THE CRUEL CHALLENGES OF POLITICS AND ” POLITICS WITHIN POLITICS”
Reflections on the life and times of President Thabo Mvuyelwa Mbeki, Lecture Delivered at the ANC Branch Meetings at the University of Johannesburg (UJ) and Helderfontein Conference Centre, Johannesburg, November 23 and 24, 2012, respectively.
By Tito Mboweni, Governor Prior, South African Reserve Bank
Chairperson of this African National Congress Branch;
Secretary of the Branch and other Branch Executive Members,
Leaders of the ANC and other formations here present;
Esteemed members of the branch;
Ladies and Gentlemen
We start with Rev Tiyo Soga’s famous hym.
“Lizalis’ idinga laKho,
Fullfill/realise your promise
Thixo nKosi yenyaniso!
Zonk’ iintlanga, zonk’ izizwe,
All races, all nations,
Ma zizuze usindiso.
must be saved
Amadolo kweli lizwe,
All knees in this world
Ma kagobe phambi kwaKho;
Must bow before you
Zide zithi zonk’ iilwimi,
So that all tongues
Ziluxel’ udumo lwaKho.
Proclaim your glory
Law’la, law’la, nKosi, Yesu!
Govern/Prevail our God
Koza ngaWe ukonwaba;
Happiness can only come through you
Because of our struggles/uprisings/challenges
The world is damaged
Bona izwe lakowethu,
Look at our world
uxolel’ izoono zalo;
Forgive our sins
Ungathob’ ingqumbo yaKho,
Do not send your wrath
Luze luf’ usapho lwalo.
To kill the children
Yaala, nKosi, singadeli
Prohibit us God from disobeying
Iimfundiso zezwi laKho;
The teachings of your Word
Sive inyaniso yaKho.
We can hear your Truth”
I was indeed very much pleased to receive the invitation to share my reflections with you today on President Mbeki, President of the African National Congress from 1997 to 2007. This of course being part of a series of lectures organized by the movement in celebration of the centenary year of the founding of the ANC. This decision by the leadership to remember its presidents deserves our collective appreciation as this offers all of us the opportunity to look back in history, on the journey traversed by our forebears and learn the inspiring lessons of our human existence. And so in reflecting upon President Mbeki’s life and times, we do so fully aware of the conditions, which influenced his role and what he did to change them. I am specifically reminded of Karl Marx, who articulates this more eloquently in his work, the 18th Brumaire of Louis Bonaparte when he says that “Men make their own history, but they do not make it just as they please; they do not make it under circumstances chosen by themselves. The tradition of all the dead generations weighs like a nightmare on the brain of the living”. The material conditions are the most influencing factors in how we act out our desired paths. At the same time, as we also learn from materialist philosophy, we can change our material conditions, thus ushering in new conditions, and thus the process of change is an ongoing one. ‘ Nothing is stable except stability itself’, as the philosophers of yesteryear have observed.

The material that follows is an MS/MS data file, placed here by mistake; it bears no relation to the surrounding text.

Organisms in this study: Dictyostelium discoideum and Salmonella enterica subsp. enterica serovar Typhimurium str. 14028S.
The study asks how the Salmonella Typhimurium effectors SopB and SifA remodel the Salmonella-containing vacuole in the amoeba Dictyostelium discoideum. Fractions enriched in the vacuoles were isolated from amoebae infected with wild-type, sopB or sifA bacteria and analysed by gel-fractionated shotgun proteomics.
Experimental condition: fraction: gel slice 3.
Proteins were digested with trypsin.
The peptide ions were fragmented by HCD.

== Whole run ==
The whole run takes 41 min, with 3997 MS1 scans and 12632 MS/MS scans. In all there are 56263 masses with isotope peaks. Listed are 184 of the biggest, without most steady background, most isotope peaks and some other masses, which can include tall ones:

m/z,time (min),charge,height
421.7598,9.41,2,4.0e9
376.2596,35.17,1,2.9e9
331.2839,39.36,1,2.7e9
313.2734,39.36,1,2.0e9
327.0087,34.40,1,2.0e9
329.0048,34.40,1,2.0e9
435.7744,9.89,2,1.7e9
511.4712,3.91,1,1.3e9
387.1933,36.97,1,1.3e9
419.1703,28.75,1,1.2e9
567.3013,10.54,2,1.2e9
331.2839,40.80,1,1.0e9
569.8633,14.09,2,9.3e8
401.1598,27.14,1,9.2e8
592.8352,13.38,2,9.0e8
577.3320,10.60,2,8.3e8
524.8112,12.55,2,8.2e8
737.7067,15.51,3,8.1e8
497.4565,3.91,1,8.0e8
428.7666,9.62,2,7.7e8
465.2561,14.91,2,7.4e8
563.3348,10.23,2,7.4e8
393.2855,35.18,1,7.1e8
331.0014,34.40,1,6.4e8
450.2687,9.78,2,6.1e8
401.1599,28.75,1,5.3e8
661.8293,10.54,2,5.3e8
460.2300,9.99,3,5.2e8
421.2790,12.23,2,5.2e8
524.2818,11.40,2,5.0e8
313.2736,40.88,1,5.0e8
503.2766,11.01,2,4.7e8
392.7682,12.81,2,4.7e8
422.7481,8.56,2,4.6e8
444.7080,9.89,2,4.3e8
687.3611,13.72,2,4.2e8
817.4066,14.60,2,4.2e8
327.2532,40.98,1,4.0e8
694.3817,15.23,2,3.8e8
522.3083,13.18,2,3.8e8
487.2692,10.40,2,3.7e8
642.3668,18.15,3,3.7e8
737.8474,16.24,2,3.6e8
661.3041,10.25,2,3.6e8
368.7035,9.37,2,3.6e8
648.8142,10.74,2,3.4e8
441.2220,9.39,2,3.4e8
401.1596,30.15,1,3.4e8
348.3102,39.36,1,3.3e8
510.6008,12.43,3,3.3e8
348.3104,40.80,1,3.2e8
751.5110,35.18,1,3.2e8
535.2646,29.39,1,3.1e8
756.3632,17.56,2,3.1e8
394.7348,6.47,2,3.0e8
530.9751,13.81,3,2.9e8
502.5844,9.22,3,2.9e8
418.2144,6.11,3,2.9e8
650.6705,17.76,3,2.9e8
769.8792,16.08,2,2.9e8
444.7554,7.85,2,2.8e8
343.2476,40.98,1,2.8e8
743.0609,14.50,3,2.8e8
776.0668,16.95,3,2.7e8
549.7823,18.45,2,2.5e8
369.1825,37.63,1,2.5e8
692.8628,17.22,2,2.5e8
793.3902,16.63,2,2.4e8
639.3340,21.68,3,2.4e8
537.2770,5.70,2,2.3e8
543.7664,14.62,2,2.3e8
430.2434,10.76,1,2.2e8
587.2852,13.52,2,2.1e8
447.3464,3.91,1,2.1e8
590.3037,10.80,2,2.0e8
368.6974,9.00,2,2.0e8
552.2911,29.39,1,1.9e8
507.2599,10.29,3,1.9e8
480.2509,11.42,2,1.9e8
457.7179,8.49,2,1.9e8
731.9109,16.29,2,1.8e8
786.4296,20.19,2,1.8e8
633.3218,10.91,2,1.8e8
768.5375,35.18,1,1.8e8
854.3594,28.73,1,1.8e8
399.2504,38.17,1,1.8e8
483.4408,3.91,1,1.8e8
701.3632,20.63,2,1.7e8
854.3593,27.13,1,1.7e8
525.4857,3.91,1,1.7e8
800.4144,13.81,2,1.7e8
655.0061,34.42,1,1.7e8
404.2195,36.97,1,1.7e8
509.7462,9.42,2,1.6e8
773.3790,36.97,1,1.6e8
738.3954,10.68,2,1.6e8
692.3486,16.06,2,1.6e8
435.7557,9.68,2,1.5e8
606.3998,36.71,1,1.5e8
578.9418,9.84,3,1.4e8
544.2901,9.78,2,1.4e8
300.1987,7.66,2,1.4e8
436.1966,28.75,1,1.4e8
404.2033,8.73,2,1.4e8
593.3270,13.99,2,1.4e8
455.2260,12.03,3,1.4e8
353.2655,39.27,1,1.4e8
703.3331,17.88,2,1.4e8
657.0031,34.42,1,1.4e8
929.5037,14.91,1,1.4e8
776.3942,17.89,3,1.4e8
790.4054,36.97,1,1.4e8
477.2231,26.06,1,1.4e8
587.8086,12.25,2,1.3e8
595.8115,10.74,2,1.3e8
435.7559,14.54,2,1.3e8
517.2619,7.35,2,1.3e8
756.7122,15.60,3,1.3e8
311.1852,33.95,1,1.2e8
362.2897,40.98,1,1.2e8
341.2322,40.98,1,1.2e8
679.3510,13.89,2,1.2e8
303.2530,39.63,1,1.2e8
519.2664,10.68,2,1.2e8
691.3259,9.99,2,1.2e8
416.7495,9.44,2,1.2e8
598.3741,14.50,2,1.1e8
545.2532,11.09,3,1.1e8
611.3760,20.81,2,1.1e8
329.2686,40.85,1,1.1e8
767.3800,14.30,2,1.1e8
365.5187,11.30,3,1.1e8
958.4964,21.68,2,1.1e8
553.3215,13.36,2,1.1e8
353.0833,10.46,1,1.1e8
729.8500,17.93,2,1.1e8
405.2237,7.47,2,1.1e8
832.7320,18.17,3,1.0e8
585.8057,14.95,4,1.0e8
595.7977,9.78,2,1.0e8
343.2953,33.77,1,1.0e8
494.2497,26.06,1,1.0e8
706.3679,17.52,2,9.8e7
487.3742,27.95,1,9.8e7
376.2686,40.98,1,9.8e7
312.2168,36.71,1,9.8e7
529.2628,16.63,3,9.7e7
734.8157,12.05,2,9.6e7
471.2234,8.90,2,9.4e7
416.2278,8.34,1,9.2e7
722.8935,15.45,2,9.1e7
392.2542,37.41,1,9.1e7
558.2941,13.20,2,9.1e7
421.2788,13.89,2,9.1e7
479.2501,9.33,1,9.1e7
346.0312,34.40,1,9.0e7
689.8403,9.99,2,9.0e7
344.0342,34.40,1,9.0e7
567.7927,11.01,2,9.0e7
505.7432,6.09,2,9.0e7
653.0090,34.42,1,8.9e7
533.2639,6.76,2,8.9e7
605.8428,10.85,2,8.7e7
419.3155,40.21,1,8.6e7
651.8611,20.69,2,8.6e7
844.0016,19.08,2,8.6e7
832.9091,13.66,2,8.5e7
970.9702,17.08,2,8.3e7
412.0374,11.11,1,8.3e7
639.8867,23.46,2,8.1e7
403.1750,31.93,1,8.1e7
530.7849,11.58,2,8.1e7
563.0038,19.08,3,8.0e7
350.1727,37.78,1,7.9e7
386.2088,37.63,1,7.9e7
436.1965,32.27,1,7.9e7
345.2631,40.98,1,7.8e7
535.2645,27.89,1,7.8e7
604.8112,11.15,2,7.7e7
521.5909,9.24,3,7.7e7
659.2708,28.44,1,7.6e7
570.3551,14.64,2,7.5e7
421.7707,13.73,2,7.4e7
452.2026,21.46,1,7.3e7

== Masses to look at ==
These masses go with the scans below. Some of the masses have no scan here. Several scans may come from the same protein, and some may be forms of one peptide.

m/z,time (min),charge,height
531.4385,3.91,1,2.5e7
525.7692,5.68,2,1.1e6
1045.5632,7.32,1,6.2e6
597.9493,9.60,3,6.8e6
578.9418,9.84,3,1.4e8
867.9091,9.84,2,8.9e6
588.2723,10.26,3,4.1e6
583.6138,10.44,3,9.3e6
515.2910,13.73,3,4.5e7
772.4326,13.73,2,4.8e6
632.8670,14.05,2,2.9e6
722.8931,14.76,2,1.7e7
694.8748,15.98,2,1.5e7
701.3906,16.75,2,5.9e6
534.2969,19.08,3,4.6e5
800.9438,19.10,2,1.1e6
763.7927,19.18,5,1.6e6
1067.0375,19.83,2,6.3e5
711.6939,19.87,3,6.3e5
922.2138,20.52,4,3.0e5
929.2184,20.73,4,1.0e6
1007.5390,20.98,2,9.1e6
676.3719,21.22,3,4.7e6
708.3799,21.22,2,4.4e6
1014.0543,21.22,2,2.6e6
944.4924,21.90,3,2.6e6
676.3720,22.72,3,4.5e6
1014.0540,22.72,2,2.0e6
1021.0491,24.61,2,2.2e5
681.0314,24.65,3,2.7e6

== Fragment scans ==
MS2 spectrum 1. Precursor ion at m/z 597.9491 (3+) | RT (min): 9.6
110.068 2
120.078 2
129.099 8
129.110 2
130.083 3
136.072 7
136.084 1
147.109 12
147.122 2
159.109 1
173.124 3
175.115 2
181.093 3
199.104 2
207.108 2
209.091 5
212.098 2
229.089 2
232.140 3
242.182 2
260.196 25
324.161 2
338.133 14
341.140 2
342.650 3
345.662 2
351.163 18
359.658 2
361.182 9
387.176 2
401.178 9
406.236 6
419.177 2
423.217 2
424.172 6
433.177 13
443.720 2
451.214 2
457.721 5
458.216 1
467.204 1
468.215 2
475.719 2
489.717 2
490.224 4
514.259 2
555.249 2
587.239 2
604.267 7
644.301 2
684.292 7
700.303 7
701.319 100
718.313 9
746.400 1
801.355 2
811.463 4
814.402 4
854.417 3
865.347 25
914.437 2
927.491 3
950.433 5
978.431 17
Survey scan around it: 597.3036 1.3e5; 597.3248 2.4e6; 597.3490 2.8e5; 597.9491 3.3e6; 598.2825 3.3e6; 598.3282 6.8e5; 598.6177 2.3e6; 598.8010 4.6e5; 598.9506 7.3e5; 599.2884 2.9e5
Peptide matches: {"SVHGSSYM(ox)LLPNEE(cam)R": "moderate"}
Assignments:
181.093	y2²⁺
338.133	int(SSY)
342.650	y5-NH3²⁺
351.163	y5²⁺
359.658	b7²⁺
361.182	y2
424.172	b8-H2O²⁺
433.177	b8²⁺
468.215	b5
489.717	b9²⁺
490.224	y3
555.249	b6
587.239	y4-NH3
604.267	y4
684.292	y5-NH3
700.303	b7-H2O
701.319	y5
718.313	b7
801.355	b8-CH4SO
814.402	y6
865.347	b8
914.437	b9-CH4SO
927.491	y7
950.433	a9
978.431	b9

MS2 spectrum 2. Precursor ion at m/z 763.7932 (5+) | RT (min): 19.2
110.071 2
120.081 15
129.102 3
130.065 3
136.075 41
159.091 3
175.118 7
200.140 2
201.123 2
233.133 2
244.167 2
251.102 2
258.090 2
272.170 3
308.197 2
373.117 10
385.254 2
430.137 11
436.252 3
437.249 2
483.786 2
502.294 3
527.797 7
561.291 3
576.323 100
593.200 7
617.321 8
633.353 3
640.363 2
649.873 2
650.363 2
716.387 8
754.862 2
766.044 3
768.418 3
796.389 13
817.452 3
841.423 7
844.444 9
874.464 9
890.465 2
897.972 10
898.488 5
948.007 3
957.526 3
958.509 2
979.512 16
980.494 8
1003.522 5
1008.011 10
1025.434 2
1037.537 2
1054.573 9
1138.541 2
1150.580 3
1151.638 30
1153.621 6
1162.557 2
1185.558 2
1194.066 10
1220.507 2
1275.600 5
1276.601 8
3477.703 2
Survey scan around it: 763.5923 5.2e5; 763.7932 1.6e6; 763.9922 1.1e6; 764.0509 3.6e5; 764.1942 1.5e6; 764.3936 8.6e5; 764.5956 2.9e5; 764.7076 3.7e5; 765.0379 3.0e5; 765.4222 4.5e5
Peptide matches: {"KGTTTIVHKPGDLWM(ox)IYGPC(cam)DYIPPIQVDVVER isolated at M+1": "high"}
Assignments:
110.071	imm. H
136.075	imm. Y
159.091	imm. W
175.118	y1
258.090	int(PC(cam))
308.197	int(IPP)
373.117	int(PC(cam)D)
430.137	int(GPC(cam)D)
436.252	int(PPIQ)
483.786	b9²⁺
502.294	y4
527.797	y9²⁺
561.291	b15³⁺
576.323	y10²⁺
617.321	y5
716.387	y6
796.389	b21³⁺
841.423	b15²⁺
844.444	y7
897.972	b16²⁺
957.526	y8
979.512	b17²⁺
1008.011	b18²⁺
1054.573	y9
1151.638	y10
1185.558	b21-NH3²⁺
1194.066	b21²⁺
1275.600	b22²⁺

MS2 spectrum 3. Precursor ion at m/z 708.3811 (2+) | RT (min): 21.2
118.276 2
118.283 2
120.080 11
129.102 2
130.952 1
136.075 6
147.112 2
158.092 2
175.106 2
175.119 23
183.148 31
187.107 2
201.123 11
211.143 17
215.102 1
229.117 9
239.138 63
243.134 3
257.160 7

President Mbeki’s many detractors would have us believe that he did nothing positive during his official leadership times and that all they remember him for was his position on AIDS. Meanwhile, the rest of Africa celebrates him as an outstanding African leader. Maybe the old dictum that prophets are recognized in faraway places bar at home is true?
Bertolt Brecht once wrote that,
” There are men who struggle for a day,
And they are good.
There are others who struggle for a year,
And they are better.
There are some who struggle many years,
And they are better still.
But there are those who struggle all their lives,
And these are the indispensable ones”
It is in the category of “those who struggle all their lives” that President Mbeki belongs. This year he turned seventy years of age and he is still struggling for a better Africa. And it is he whose life and times we are celebrating today.
Born into an intellectual family, surrounded by books, periodicals and newspapers, he was to spend most of his life surrounding himself with all manner of information sources including, of late, the massive instant electronic library. He also surrounds himself with friends and colleagues who read, discuss, debate and seek to understand the world more profoundly in order to change it for the better. Although not anywhere near a poet himself, try as he might, he loves poetry and often quotes ad infinitum from some of the greatest poets of the world. Some of these poets have had a lasting impression on him. I will return to this later on in these reflections.
His parents however, were not only early on African intellectuals, they were also activists who fully understood that unlike some philosophers who spend time analyzing the world, their role was both to understand the world and seek to change it for the better. He soon also joined in the activism of his parents at an early age. This powerful combination of an intellectual and an activist home, seems to have had a profound impact on President Mbeki. He has spent his life being the embodiment of these characteristics. No- one can take that away from him. But I must be careful here lest I be accused of some form of “reductionism”. Being born into an activist intellectual family does not automatically mean that one is also going to follow in the footsteps of the parents. In fact the world of full of many examples of children born of intellectual parents but they became the “good for nothing” people.